Colliding Worlds: How Streetwear Became Mainstream

Colliding Worlds: How Streetwear Became Mainstream

Tessuti menswear buyer Nabz was joined by leading experts in the fashion industry, Romario Chevoy and Kish Kash to discuss streetwear in the mainstream at this year’s Graduate Fashion Week.

Both panel speakers begin by describing their background in fashion and streetstyle. With a background in music and football Kish Kash describes hip hop as being part of a culture that is very visual and goes so hand in hand with fashion and streetstyle as it is a part of their identity. Football in a similar vein is a street sport where people from impoverished backgrounds essentially peacock and use their clothing to make a statement about who they are. Romario has a background in dancing, where fashion is part of the performance. It is all about being synchronised with the performance you are giving and the message you want to portray with the clothing that you wear.

They begin by discussing why streetwear has become so appealing. Romario starts by pointing out that it has now become so accessible with fast fashion brands emulating the once unattainable and exclusive streetstyle items that would sell out in minutes. This has catered to the masses but then the question arises, is this authentic streetstyle?

A huge number of people are aiming for those designer streetstyle pieces and would rather save up to get that special designer item rather than playing into fast fashion. It is important for people that their style is cool and authentic. But what is cool? Cool is the lengths you will go to get something, often living beyond your means. So, if buying the new drop means that you will live on beans on toast for the rest of the week then so be it says Kish Kash. It seems that the reason designer streetwear continues to flourish, is because luxury is associated with luxury and people are wanting the best fabrics and cuts that are not achievable within the fast fashion realm.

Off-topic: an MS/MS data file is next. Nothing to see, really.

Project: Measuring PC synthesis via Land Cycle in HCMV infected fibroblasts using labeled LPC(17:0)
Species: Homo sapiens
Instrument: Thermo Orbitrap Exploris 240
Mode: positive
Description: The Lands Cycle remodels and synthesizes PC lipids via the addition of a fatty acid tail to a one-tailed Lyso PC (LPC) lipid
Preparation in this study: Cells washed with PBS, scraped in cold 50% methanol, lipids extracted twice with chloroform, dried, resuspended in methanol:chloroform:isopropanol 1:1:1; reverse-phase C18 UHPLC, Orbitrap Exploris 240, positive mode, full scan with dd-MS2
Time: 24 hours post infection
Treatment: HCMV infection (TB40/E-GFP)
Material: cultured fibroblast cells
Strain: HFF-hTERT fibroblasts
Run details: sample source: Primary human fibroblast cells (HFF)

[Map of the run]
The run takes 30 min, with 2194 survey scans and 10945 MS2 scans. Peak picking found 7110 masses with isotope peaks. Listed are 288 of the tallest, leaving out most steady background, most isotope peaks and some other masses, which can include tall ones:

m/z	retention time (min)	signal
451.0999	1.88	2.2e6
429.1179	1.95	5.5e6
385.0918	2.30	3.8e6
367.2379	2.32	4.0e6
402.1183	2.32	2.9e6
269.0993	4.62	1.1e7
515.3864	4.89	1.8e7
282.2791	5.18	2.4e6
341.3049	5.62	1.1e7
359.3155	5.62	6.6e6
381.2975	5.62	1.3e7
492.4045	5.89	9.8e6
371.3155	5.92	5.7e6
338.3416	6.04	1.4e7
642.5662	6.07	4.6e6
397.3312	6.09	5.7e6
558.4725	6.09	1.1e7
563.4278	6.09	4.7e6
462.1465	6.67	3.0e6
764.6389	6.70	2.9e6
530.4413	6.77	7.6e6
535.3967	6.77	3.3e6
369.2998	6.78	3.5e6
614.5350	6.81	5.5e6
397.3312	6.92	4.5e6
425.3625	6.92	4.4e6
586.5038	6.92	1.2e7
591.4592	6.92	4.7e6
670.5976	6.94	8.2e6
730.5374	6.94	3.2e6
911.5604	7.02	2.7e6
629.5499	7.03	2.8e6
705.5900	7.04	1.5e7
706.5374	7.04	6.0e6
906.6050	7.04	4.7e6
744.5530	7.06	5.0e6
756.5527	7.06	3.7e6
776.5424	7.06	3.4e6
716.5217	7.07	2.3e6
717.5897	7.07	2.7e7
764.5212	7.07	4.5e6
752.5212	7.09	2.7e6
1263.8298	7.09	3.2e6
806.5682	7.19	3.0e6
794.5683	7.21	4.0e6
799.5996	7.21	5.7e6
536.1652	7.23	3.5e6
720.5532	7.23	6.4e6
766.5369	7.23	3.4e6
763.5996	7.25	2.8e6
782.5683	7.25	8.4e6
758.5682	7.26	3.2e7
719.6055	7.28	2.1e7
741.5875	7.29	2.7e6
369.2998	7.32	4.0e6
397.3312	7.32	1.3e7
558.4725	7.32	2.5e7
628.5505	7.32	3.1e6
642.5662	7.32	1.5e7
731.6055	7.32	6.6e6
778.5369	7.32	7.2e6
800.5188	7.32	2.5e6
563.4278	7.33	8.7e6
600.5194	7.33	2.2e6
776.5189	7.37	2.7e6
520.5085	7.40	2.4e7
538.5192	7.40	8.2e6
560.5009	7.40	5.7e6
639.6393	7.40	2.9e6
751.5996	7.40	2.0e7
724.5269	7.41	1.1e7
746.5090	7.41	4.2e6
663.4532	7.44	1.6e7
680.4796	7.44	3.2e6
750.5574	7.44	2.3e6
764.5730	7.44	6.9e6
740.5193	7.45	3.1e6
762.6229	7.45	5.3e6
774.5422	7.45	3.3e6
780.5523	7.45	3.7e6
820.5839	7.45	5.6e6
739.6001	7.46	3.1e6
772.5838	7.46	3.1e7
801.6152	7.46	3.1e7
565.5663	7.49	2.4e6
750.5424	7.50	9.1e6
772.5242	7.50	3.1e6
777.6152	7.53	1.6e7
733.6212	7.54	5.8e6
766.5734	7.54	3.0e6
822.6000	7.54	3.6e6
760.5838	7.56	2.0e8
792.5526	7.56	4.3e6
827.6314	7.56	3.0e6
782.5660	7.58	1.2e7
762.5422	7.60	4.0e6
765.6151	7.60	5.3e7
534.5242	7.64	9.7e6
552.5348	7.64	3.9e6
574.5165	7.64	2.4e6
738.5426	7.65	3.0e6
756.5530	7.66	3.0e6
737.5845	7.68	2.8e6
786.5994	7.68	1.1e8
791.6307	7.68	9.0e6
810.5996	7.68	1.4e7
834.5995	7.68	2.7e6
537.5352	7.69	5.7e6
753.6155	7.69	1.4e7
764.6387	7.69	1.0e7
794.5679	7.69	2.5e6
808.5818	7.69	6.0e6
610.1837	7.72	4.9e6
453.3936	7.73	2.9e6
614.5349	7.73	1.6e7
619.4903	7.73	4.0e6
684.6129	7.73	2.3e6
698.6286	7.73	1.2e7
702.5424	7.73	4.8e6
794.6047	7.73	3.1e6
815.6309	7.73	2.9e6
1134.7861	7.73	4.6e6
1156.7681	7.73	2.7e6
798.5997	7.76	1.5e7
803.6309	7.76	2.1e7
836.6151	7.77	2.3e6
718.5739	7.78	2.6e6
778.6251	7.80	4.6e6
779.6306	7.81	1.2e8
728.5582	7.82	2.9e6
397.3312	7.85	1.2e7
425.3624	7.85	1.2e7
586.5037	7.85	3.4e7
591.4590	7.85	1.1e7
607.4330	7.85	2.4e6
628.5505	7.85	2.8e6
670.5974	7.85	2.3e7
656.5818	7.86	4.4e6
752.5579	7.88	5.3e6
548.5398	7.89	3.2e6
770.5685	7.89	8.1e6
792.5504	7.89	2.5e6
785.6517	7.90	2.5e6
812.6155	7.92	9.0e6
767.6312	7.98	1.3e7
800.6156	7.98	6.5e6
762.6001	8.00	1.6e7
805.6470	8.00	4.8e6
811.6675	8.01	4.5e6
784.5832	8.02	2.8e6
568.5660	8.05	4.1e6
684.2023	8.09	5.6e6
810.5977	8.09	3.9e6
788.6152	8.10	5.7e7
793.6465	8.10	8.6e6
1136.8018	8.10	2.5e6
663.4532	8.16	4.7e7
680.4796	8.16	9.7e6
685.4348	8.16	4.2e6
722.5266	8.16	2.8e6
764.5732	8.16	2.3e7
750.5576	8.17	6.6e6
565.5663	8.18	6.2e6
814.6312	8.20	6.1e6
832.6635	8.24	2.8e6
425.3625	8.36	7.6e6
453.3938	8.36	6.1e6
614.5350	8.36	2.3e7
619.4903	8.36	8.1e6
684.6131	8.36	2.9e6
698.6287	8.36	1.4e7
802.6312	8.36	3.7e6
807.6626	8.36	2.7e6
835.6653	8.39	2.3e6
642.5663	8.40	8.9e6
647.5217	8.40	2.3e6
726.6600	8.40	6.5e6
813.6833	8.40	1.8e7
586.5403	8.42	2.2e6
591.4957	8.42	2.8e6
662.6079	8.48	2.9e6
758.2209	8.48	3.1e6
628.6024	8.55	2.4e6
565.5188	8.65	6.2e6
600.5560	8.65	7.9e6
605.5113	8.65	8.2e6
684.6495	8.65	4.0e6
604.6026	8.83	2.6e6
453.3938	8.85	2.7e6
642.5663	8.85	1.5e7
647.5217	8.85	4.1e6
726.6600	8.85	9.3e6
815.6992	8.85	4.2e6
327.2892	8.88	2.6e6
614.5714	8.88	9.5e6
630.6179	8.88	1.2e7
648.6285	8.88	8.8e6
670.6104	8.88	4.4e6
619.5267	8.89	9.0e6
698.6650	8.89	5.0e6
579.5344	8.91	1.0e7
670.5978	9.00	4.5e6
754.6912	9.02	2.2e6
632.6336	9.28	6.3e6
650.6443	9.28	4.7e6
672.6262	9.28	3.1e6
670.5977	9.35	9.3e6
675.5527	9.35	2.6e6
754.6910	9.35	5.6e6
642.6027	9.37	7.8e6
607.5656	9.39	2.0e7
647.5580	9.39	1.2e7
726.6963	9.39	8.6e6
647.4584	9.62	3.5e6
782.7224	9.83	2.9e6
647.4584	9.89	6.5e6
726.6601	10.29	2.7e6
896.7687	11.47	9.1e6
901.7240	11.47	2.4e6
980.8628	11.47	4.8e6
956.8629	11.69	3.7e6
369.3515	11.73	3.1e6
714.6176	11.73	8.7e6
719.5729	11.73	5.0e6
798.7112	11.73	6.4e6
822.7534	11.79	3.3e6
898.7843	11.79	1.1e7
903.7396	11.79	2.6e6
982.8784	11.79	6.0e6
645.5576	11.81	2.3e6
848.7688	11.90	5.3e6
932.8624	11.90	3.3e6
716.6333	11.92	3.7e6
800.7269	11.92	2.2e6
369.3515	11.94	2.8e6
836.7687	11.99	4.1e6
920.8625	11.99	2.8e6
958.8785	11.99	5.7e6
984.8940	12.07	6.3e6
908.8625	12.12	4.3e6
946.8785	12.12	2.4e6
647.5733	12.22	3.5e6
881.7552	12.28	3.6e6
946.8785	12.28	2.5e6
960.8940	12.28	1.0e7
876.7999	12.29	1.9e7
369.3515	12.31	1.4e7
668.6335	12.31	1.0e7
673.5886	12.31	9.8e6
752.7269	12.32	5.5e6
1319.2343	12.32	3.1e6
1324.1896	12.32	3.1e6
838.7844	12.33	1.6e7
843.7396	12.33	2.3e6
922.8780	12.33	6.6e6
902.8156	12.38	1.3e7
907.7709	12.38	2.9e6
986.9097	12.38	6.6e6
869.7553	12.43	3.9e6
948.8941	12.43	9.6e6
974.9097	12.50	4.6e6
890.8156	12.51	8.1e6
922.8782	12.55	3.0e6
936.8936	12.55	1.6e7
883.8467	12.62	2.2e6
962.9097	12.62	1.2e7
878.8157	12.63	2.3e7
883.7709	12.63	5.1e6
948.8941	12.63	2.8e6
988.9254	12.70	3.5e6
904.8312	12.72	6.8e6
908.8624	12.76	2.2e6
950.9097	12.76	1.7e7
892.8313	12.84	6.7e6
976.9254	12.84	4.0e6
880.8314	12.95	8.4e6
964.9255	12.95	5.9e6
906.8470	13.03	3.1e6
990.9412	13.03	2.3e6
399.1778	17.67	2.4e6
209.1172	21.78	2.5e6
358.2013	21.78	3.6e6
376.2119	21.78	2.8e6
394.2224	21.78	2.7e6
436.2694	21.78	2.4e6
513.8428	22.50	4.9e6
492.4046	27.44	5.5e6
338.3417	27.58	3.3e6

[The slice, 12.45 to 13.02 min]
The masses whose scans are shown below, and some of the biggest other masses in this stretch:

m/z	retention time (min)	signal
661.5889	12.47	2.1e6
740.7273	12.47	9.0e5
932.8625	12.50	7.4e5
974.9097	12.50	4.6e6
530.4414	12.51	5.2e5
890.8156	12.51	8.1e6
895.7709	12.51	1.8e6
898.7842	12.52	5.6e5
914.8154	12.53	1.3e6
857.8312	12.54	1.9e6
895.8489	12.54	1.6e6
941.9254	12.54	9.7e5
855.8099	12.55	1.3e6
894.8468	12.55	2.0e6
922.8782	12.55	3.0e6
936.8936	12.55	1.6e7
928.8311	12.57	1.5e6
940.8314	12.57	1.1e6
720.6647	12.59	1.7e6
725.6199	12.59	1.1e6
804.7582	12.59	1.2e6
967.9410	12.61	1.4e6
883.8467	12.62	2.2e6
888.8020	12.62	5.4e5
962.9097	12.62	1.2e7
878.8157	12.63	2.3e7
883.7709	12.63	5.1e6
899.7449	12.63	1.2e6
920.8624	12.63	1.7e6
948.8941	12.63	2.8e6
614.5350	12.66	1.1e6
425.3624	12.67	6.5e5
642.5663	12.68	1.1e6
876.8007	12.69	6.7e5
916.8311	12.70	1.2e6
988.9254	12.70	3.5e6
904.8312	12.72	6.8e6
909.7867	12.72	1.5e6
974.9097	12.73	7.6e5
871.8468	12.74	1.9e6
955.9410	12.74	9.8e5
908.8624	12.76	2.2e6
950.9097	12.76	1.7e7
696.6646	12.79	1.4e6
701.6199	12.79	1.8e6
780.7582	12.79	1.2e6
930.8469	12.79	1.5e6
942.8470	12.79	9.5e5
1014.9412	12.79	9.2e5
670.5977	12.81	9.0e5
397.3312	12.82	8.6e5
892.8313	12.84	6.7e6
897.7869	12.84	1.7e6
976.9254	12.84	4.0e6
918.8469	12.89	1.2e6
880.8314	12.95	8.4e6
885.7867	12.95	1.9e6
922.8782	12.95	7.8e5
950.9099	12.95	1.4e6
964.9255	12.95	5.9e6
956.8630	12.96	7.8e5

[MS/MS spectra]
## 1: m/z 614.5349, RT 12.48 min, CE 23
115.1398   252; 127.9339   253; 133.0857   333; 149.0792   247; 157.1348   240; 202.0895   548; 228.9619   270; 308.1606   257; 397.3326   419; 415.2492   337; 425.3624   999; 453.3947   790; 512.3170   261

Many big fashion houses such as Polo Ralph Lauren are redeveloping their brands to tap into the huge streetwear trend. This seems to be a smart move for brands as more and more people and wanting to invest in items that will withstand the test of time. Thinking about the topic of sustainability, this can help to encourage people to be less throwaway with fashion. Kish Kash informed the audience that 380,000 tonnes of footwear ends up in landfill. He put on a sneaker convention where people can bring their old shoes and trade them with other sneakerheads. With more quality materials, streetwear items can be traded and have a second life, rather than being thrown away after a couple of wears.

The topic of conversation then moved on to social media and how this affects streetwear today. Romario pointed out that social media and streetwear go hand in hand. They both thrive when working together. The only problem is though… how do you filter through the noise? How do you know what is real?

Social media has allowed new streetwear brands to pop up every day. It’s about finding streetwear that pushes the boundaries amongst the masses which is a challenge. It is hard to find uniqueness within the masses but what Kish Kash points out is, with mediocracy comes the new. Someone will spark a new idea, and this is where many fashion graduates who are at Graduate Fashion Week today will be vital in propelling the streetwear industry forward and keep it thriving.

For the full panel talk, head to Tessuti Youtube channel.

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